Thursday, December 15, 2011

Dances with Skeletons

If you cannot get rid of the family skeleton, you may as well make it dance."
                                    -George Bernard Shaw

 There are so many skeletons in my ethnic family closet, they are having a dance-off to the Charleston, disco, polkas, waltzes and even hip-hop.  And I am delighted by their moves.

I do genealogy.  My inner nerd is not so inner I’m afraid. I am not sure it was hidden in the first place.  I have spent hours in dusty library stacks, blinded by microfilm readers, sloshing through graveyards both here and abroad, and on-line for hours to uncover generations upon generations of Polish and Irish relatives.  Some have lived glorious lives.  Some have died homeless and had to be identified in morgues.  It is my gift to succeeding generations as both a personal history lesson and a warning.  Someday, maybe my great-great grandchildren will appreciate the efforts.

My sister and I started on this journey some 20 years ago now.  It began with us looking at an address book of my late mother.  We could not identify many of the people in that book nor their relationships to our relatively small immediate family.  We had wonderful help though.  Our aunt had a near encyclopedic memory of her large Polish family, even down to the many permutations of their ethnic surnames and even the strange nicknames they picked up along the way.  We had “Cookie” and “Junie”, “Stanley” became “Charlie," and the best story was how a very Polish surname became “Burke”.  It seemed in the Irish-controlled railroad industry of the early 1900’s, only Irish were hired.  My Polish grandfather and his brother were American-born and spoke English without accents. They also were both blond-haired and blue-eyed.  Overnight they became the “Burke Brothers," assumed new identities,gained employment and fed their families.    Their obituaries  reflected both names.  I admire their survival techniques. Without such guile, I am not sure I would be writing this today.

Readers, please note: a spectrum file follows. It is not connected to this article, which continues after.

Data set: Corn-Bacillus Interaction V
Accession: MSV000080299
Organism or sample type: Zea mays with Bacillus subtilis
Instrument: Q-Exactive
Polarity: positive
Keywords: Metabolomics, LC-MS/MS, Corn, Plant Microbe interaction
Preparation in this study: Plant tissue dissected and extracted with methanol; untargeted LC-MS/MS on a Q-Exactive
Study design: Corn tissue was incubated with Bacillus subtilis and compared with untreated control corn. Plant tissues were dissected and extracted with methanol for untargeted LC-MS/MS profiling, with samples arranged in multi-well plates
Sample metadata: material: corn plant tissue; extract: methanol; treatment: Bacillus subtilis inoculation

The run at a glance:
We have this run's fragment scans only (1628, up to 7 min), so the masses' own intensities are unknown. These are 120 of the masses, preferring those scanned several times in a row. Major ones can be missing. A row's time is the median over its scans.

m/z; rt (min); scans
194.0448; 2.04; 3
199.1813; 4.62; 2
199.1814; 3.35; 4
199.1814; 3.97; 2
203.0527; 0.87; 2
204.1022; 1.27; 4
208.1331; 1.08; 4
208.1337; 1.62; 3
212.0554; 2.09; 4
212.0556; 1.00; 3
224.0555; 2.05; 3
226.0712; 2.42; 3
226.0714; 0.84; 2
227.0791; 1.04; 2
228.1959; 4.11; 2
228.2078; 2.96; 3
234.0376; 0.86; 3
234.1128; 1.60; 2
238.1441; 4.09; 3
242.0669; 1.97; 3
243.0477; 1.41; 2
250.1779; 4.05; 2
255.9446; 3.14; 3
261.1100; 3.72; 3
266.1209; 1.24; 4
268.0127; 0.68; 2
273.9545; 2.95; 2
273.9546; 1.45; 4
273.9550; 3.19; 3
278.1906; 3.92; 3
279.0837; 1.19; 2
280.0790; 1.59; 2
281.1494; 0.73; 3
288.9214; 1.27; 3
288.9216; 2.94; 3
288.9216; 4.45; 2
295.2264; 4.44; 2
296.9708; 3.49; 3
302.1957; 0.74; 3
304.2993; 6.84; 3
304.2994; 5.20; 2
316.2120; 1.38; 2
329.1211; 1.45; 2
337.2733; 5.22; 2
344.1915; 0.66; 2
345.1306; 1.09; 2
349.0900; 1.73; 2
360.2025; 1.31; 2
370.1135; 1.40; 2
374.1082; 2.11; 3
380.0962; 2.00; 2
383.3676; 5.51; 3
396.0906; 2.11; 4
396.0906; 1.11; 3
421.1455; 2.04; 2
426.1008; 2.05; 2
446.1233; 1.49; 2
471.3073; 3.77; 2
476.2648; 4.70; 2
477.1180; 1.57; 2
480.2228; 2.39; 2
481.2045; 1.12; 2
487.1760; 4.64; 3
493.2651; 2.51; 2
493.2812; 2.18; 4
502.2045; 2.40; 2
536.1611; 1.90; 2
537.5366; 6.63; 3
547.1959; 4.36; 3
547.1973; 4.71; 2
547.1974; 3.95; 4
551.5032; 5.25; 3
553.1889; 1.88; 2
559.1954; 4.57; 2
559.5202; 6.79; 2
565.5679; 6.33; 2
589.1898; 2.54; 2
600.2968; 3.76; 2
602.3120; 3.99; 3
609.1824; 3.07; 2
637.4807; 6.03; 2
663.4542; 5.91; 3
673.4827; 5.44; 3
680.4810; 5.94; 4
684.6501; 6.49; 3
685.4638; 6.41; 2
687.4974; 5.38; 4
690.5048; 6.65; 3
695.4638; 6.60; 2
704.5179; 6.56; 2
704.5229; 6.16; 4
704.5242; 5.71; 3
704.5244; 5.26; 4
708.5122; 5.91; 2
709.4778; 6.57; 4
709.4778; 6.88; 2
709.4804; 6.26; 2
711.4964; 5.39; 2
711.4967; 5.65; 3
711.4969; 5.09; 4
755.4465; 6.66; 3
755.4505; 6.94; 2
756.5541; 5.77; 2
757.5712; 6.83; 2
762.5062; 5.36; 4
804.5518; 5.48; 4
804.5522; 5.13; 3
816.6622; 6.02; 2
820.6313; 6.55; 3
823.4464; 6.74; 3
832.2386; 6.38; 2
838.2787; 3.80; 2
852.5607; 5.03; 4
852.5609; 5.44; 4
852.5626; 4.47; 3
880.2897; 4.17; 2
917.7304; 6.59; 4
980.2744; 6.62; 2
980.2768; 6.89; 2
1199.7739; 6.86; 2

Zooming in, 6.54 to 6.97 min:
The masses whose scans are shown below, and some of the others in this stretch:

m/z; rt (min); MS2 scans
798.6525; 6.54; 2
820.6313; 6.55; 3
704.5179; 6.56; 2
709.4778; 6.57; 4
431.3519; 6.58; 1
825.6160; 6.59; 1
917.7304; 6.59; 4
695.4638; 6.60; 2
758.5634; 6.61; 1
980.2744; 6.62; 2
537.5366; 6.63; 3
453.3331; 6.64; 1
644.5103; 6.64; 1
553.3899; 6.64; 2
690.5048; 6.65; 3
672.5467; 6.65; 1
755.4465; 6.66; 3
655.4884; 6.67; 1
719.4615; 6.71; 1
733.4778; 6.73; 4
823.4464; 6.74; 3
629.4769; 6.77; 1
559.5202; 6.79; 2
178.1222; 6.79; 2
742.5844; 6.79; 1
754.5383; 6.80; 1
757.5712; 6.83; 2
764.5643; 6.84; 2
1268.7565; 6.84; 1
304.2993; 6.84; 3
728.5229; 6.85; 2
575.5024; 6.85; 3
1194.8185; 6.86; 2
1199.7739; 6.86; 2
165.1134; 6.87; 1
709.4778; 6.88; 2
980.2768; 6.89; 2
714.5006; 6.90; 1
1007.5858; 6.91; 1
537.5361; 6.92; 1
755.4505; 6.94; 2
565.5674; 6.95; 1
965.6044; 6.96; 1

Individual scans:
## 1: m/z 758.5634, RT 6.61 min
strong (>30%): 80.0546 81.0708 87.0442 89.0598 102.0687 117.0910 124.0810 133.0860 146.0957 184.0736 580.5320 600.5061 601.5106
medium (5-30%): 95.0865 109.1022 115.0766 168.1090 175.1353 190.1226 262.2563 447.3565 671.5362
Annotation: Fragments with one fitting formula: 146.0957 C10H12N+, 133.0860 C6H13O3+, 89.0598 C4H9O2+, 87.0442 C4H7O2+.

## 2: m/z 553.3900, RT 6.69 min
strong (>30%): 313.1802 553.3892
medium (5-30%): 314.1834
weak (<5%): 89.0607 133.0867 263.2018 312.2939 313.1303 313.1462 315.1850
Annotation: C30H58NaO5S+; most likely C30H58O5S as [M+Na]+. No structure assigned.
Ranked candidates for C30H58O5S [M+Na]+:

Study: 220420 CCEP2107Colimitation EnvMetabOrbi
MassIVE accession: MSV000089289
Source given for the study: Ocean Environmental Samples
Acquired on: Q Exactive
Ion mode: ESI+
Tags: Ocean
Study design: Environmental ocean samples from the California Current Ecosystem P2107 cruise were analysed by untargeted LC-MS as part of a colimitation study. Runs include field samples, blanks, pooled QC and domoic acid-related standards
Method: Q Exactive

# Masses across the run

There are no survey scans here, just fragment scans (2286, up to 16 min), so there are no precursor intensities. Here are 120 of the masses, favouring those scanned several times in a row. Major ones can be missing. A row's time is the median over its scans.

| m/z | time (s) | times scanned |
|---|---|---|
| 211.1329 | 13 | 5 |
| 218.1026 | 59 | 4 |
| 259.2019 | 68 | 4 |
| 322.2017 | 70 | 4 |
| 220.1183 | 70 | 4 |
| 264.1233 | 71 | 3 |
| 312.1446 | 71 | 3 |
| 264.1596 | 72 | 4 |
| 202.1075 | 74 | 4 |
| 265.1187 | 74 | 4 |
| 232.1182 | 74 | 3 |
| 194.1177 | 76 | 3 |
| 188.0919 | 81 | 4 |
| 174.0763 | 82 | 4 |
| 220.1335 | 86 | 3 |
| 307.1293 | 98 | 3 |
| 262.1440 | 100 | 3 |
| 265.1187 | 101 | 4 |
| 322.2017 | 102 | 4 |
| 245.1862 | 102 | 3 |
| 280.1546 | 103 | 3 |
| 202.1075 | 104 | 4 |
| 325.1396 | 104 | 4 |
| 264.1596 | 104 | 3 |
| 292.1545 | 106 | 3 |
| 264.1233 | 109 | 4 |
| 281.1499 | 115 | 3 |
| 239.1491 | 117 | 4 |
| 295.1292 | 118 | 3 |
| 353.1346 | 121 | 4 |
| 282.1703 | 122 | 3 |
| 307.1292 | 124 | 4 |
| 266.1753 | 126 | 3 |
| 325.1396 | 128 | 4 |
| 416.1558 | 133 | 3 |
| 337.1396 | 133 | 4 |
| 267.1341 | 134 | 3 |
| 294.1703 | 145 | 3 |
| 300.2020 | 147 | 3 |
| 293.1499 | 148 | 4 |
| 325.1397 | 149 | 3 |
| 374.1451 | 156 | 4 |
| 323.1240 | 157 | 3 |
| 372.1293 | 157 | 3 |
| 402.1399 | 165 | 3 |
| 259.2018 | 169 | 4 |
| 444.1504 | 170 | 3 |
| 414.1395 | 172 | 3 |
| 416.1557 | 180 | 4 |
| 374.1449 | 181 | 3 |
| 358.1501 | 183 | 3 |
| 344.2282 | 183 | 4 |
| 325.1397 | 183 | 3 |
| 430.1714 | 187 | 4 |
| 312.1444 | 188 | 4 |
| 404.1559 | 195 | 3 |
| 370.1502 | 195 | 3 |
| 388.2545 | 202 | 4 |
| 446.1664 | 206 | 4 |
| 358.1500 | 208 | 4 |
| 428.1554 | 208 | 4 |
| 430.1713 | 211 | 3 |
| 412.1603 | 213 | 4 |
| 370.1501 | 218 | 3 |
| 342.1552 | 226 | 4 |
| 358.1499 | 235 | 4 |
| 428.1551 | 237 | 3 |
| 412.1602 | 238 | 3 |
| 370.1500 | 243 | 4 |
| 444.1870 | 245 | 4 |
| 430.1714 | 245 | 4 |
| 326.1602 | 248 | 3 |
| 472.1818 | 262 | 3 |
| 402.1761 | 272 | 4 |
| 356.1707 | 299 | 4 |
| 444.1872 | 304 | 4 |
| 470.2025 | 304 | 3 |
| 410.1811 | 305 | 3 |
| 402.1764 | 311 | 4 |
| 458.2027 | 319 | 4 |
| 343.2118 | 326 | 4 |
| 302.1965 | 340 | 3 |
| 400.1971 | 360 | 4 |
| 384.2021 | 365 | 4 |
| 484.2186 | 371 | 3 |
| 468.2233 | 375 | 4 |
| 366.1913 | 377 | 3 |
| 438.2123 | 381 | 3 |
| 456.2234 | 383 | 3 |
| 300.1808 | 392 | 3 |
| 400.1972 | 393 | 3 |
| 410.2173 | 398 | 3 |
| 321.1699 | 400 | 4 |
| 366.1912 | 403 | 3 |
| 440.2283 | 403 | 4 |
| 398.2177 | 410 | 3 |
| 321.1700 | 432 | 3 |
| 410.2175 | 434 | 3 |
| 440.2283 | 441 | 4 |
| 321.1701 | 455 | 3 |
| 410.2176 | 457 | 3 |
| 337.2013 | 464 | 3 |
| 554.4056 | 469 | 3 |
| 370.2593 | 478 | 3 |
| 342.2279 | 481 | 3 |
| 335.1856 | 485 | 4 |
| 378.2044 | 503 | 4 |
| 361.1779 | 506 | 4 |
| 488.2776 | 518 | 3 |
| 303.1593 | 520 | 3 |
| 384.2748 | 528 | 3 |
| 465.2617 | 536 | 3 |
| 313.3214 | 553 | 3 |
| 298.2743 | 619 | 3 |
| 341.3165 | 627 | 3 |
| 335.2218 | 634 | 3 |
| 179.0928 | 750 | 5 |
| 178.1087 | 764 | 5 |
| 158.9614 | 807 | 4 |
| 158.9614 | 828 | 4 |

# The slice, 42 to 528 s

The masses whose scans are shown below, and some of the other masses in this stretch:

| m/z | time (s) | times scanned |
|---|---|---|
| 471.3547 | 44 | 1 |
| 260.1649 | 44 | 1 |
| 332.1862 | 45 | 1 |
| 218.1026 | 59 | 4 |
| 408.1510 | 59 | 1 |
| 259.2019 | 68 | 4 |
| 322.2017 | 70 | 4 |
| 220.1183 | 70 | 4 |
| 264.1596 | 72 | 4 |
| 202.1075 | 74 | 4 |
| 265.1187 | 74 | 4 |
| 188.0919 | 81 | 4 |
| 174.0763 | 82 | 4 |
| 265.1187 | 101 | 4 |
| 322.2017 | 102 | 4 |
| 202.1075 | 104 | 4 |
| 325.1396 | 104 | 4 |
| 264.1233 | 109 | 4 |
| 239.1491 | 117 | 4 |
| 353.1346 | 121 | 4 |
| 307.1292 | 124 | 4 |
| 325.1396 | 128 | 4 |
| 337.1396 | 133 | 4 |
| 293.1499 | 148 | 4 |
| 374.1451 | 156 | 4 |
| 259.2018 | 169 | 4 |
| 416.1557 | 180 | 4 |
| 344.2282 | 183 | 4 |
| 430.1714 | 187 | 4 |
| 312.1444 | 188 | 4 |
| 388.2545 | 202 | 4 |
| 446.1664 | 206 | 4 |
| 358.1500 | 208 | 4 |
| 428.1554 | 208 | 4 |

It's hard to tell the saints from the sinners in this vast ethnic cast of characters. Their stories could spin either way.

Ironically my Irish side were not that creative even though they arrived in the United States early in the 1870’s.  My mother often talked of “The Tombs” in New York City. "The Tombs” was the colloquial name for the Manhattan Detention Center  known for its deplorable conditions.  Little did I know that she had at least second hand experience.  I have spent hours in the NYC Municipal Archives and finally found the reason for her stories.  My great-grandfather spent many years as a guest of the NYC municipal government for petty crimes.  This side of the family had a different approach to feeding its family it seems. My great grandfather was not the only one, unfortunately.  There are very personal reasons why a fourth cousin writes gangster and espionage books. I wish that he would write that thinly-veiled roman a clef he spoke to me about sometime ago.  Or perhaps he has?

More of the cast include prominent government figures in Poland right up to the presidency, people who perished at the hands of the German occupation of Poland, Irish Jesuits priests who founded missions in Kansas,  famine victims, attorney generals and so on.  All in all, my family’s story is a very personal companion to the dry history often found in books. I delight in telling these stories to my girls. Someday I am hoping to organize it better than the messy binders in my home office. If I am really ambitious, I hope to digitalize everything.  I better live to a ripe old age because I know that will take me a lifetime.

So dance skeletons.  You don’t scare me.  Just pick a good tune from any generation. Maybe Trent Reznor's new haunting version of Led Zeppelin's "The Immigrant Song?" I am not sure how one dances to heavy metal except head banging.  I am doing that aplenty anyway lately. Just be assured that someone is listening, watching and soon will have some digital notes. You are not truly dead if you live in the thoughts of the living.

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